Matt Hubball, a 2001 graduate of the film program, has a fast growing resume. He has helped produce a rap CD and written marketing campaigns and scripts for shows such as American Horror Story and Fargo.
Although he enrolled at the University of Miami on a jazz scholarship, Hubball quickly decided to switch to the School of Communication and major in another passion of his – film.
As a student, he co-wrote and directed a feature film, Veritas, that was accepted to the New York Independent Film Festival. Veritas is a film about vengeance, Hubball said. His writing partner was another student, Marco Djokic.
Hubball, who received the award for Outstanding Undergraduate Film Student at UM, attributes some of this success to classes he took with Rafael Lima, a lecturer in the film program.
“Lima taught me how to defenestrate the basics,” Hubball said, which means learning the rules and then breaking them when necessary so the writing is fresh and unexpected.
“Without Lima, I don’t think I would have fully realized this philosophy, which is literally the basis of my career as a successful, working writer,” Hubball added.
Since graduating, Hubball has scored music for networks such as MTV, VH1 and E! and also helped produce a hip-hop album that reached #12 nationally on the CMJ music charts. But his main focus has been as a writer and creative director in the entertainment industry.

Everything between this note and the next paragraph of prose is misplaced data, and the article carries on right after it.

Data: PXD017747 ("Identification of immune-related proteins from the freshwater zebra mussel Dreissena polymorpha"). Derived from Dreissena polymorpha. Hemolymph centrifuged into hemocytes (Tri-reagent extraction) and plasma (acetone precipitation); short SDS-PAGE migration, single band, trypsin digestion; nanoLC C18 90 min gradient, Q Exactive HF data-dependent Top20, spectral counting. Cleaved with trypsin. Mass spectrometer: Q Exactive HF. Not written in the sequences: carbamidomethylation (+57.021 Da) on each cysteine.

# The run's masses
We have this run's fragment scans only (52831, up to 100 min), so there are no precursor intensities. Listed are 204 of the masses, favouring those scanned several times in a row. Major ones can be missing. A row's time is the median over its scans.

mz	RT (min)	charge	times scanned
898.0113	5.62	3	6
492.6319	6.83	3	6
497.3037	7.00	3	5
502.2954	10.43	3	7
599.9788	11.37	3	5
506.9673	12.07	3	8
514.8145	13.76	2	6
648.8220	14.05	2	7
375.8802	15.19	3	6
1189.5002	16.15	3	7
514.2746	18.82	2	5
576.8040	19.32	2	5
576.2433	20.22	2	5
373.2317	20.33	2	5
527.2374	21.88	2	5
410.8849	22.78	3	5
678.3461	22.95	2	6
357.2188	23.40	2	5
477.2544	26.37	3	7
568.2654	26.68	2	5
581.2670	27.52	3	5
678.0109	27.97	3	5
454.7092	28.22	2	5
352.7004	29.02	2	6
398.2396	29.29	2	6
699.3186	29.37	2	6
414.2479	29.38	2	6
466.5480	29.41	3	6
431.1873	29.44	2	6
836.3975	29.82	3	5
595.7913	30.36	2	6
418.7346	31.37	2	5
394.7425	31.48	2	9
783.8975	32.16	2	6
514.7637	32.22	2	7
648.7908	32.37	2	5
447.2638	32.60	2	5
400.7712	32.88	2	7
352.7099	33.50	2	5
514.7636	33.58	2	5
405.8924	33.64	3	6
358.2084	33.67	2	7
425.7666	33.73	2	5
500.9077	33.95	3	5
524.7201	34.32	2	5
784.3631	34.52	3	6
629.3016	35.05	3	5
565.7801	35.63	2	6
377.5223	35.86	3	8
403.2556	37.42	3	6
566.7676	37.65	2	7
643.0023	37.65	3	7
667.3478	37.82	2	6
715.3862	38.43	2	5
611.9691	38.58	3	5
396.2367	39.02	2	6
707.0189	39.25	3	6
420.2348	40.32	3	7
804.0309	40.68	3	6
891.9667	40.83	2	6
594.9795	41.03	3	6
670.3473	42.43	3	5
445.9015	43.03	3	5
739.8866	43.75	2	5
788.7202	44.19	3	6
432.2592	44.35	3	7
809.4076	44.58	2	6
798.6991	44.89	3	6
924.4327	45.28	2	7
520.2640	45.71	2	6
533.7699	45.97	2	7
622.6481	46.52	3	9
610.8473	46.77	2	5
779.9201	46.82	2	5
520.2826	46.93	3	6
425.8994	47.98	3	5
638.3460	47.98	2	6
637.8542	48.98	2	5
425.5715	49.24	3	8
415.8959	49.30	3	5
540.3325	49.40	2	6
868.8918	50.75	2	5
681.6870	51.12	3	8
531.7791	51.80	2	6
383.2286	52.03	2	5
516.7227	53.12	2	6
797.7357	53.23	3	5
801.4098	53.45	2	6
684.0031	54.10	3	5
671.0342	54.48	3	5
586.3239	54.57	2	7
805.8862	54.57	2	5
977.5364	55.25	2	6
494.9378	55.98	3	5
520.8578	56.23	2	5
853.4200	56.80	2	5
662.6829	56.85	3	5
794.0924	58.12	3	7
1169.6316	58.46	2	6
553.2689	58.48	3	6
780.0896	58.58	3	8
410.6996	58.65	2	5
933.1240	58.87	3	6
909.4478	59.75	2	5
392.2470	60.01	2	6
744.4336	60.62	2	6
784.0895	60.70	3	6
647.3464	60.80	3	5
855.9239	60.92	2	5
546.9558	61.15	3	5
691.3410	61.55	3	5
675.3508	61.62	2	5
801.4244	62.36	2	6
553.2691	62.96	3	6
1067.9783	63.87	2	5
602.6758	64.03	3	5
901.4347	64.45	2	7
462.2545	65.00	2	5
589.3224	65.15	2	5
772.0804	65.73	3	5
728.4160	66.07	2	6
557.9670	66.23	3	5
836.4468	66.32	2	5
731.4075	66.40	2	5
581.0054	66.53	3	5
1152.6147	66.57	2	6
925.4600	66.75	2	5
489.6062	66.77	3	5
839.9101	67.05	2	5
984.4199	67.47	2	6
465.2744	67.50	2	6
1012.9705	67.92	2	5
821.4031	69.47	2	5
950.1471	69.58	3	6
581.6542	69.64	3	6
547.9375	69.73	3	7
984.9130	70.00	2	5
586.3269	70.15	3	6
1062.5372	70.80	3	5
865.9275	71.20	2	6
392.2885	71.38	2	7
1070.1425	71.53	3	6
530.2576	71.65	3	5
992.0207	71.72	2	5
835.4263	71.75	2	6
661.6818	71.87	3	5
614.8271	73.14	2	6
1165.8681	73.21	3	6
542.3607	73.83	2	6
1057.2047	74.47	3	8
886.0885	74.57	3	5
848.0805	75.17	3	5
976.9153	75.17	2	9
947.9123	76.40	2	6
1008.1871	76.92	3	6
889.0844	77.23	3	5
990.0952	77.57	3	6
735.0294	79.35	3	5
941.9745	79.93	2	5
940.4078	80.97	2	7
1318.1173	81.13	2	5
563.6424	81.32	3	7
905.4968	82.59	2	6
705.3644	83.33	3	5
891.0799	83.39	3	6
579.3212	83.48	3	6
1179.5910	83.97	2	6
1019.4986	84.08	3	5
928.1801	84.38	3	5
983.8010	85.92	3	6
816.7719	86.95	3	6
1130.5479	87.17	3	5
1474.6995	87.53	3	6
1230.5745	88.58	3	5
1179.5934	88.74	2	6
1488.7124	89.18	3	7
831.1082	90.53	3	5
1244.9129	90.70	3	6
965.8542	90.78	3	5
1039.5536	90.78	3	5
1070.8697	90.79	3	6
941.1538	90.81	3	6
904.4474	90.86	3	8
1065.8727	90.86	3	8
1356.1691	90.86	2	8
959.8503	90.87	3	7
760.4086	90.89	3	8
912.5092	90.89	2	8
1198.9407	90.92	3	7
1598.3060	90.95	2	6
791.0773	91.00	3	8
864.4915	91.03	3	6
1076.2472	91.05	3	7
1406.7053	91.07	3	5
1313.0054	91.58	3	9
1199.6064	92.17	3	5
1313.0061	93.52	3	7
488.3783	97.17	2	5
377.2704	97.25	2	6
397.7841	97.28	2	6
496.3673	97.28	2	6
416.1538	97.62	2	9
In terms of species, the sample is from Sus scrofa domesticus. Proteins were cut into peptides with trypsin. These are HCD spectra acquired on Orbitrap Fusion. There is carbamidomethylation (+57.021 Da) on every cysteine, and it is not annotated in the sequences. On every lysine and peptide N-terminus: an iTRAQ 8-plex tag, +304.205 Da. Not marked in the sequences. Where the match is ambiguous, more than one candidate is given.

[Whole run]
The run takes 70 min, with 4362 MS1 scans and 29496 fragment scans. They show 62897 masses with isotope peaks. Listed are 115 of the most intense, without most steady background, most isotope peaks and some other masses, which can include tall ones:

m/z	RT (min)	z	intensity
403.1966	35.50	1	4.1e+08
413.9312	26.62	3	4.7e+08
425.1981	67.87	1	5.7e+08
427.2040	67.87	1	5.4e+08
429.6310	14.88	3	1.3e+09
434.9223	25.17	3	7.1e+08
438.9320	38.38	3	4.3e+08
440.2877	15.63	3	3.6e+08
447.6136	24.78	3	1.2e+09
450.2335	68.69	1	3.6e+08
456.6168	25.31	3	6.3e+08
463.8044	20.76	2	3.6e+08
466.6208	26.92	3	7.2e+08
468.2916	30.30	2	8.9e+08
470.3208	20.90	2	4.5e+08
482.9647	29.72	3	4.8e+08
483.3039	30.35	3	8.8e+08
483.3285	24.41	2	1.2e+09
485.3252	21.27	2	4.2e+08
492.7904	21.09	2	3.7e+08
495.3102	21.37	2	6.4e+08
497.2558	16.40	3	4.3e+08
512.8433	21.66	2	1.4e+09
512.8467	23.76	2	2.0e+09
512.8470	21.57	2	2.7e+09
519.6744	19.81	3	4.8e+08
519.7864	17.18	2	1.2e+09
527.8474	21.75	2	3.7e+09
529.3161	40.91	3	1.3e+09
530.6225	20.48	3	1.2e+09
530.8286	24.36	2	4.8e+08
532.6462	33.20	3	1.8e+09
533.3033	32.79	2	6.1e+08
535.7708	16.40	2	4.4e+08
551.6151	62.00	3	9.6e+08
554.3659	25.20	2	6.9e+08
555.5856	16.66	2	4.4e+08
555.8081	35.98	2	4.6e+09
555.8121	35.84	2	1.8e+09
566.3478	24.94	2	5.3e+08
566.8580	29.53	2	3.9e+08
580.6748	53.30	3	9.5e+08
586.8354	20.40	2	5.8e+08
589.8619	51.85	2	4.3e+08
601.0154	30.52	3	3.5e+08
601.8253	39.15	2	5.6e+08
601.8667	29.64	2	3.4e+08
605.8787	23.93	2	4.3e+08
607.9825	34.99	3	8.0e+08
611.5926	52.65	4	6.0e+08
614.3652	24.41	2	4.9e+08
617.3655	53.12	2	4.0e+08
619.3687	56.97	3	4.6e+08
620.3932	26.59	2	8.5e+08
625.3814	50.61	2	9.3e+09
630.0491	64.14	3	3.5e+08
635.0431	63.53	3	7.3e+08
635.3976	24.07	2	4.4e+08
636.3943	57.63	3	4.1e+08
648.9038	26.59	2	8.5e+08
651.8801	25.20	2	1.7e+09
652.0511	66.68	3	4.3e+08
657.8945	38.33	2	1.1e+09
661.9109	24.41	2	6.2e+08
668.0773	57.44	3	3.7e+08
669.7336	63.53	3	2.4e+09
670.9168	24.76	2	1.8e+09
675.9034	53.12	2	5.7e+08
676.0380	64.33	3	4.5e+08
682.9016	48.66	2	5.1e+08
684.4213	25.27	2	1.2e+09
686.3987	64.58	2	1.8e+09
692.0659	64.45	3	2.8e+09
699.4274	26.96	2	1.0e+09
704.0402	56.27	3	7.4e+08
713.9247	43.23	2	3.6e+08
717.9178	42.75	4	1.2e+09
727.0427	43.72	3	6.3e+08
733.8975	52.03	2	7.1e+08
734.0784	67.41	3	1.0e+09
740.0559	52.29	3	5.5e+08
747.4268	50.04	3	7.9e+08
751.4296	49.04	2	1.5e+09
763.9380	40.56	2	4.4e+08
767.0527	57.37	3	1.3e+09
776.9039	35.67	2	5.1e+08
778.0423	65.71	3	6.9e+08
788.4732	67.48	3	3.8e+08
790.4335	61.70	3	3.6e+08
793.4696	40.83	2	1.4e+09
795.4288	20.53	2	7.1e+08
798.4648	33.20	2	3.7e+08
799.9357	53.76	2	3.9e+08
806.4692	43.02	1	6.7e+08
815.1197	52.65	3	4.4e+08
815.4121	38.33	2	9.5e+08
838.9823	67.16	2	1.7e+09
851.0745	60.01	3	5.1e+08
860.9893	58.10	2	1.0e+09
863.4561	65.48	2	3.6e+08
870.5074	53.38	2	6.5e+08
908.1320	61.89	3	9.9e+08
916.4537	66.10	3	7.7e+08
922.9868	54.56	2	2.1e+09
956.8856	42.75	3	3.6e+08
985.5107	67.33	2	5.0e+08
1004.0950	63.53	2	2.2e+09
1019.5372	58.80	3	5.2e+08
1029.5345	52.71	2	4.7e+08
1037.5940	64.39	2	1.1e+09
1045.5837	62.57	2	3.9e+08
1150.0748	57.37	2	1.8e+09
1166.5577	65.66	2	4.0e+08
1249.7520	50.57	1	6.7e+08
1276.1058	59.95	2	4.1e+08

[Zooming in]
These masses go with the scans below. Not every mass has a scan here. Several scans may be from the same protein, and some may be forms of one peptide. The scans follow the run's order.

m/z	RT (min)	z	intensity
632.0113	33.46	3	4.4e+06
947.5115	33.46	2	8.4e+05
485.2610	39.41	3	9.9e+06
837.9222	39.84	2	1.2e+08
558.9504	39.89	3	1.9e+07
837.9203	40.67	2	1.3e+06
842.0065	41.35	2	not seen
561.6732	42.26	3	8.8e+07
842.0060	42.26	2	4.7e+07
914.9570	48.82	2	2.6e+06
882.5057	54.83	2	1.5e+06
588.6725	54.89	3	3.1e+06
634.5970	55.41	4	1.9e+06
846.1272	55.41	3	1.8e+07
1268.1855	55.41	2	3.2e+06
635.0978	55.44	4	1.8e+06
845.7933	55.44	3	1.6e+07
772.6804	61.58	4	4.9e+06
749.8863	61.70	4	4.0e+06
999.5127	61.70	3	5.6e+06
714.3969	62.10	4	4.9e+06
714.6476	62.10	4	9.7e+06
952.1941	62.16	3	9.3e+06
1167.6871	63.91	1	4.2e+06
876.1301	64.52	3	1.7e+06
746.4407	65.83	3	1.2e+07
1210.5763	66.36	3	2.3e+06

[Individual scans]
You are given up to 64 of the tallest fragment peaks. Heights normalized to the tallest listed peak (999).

After starting out in advertising, he now works in TV and film, writing original scripts for TV shows and movies for FX, CBS, Warner Bros. and Universal. His recent projects include scripts for The Simpsons and the new CBS series called Battle Creek.
Hubball was born and raised in Boston, but his career has taken him to New York, Los Angeles, Denver, Boulder and Laguna Beach. Now, he mostly travels back and forth between New York and Los Angeles, he said.
Hubball says that his favorite part about his job is being able to write original material for great characters played by amazing actors.
“I love dreaming things up in my head and then seeing them come to life on a screen” he said. “And I love it when people enjoy watching it.”
Hubball said he loves that he has reached the point in his career where people trust him enough to execute his vision onto the screen. Although, he says he only loves it when he produces a “kickass creative idea.”
In the future, Hubball would love to write a book, direct a feature film and produce more music.
“But above all, I just want to be a happier and better person” he says. “I’m always trying to do that.”
Written by Brynna Pyott, Journalism major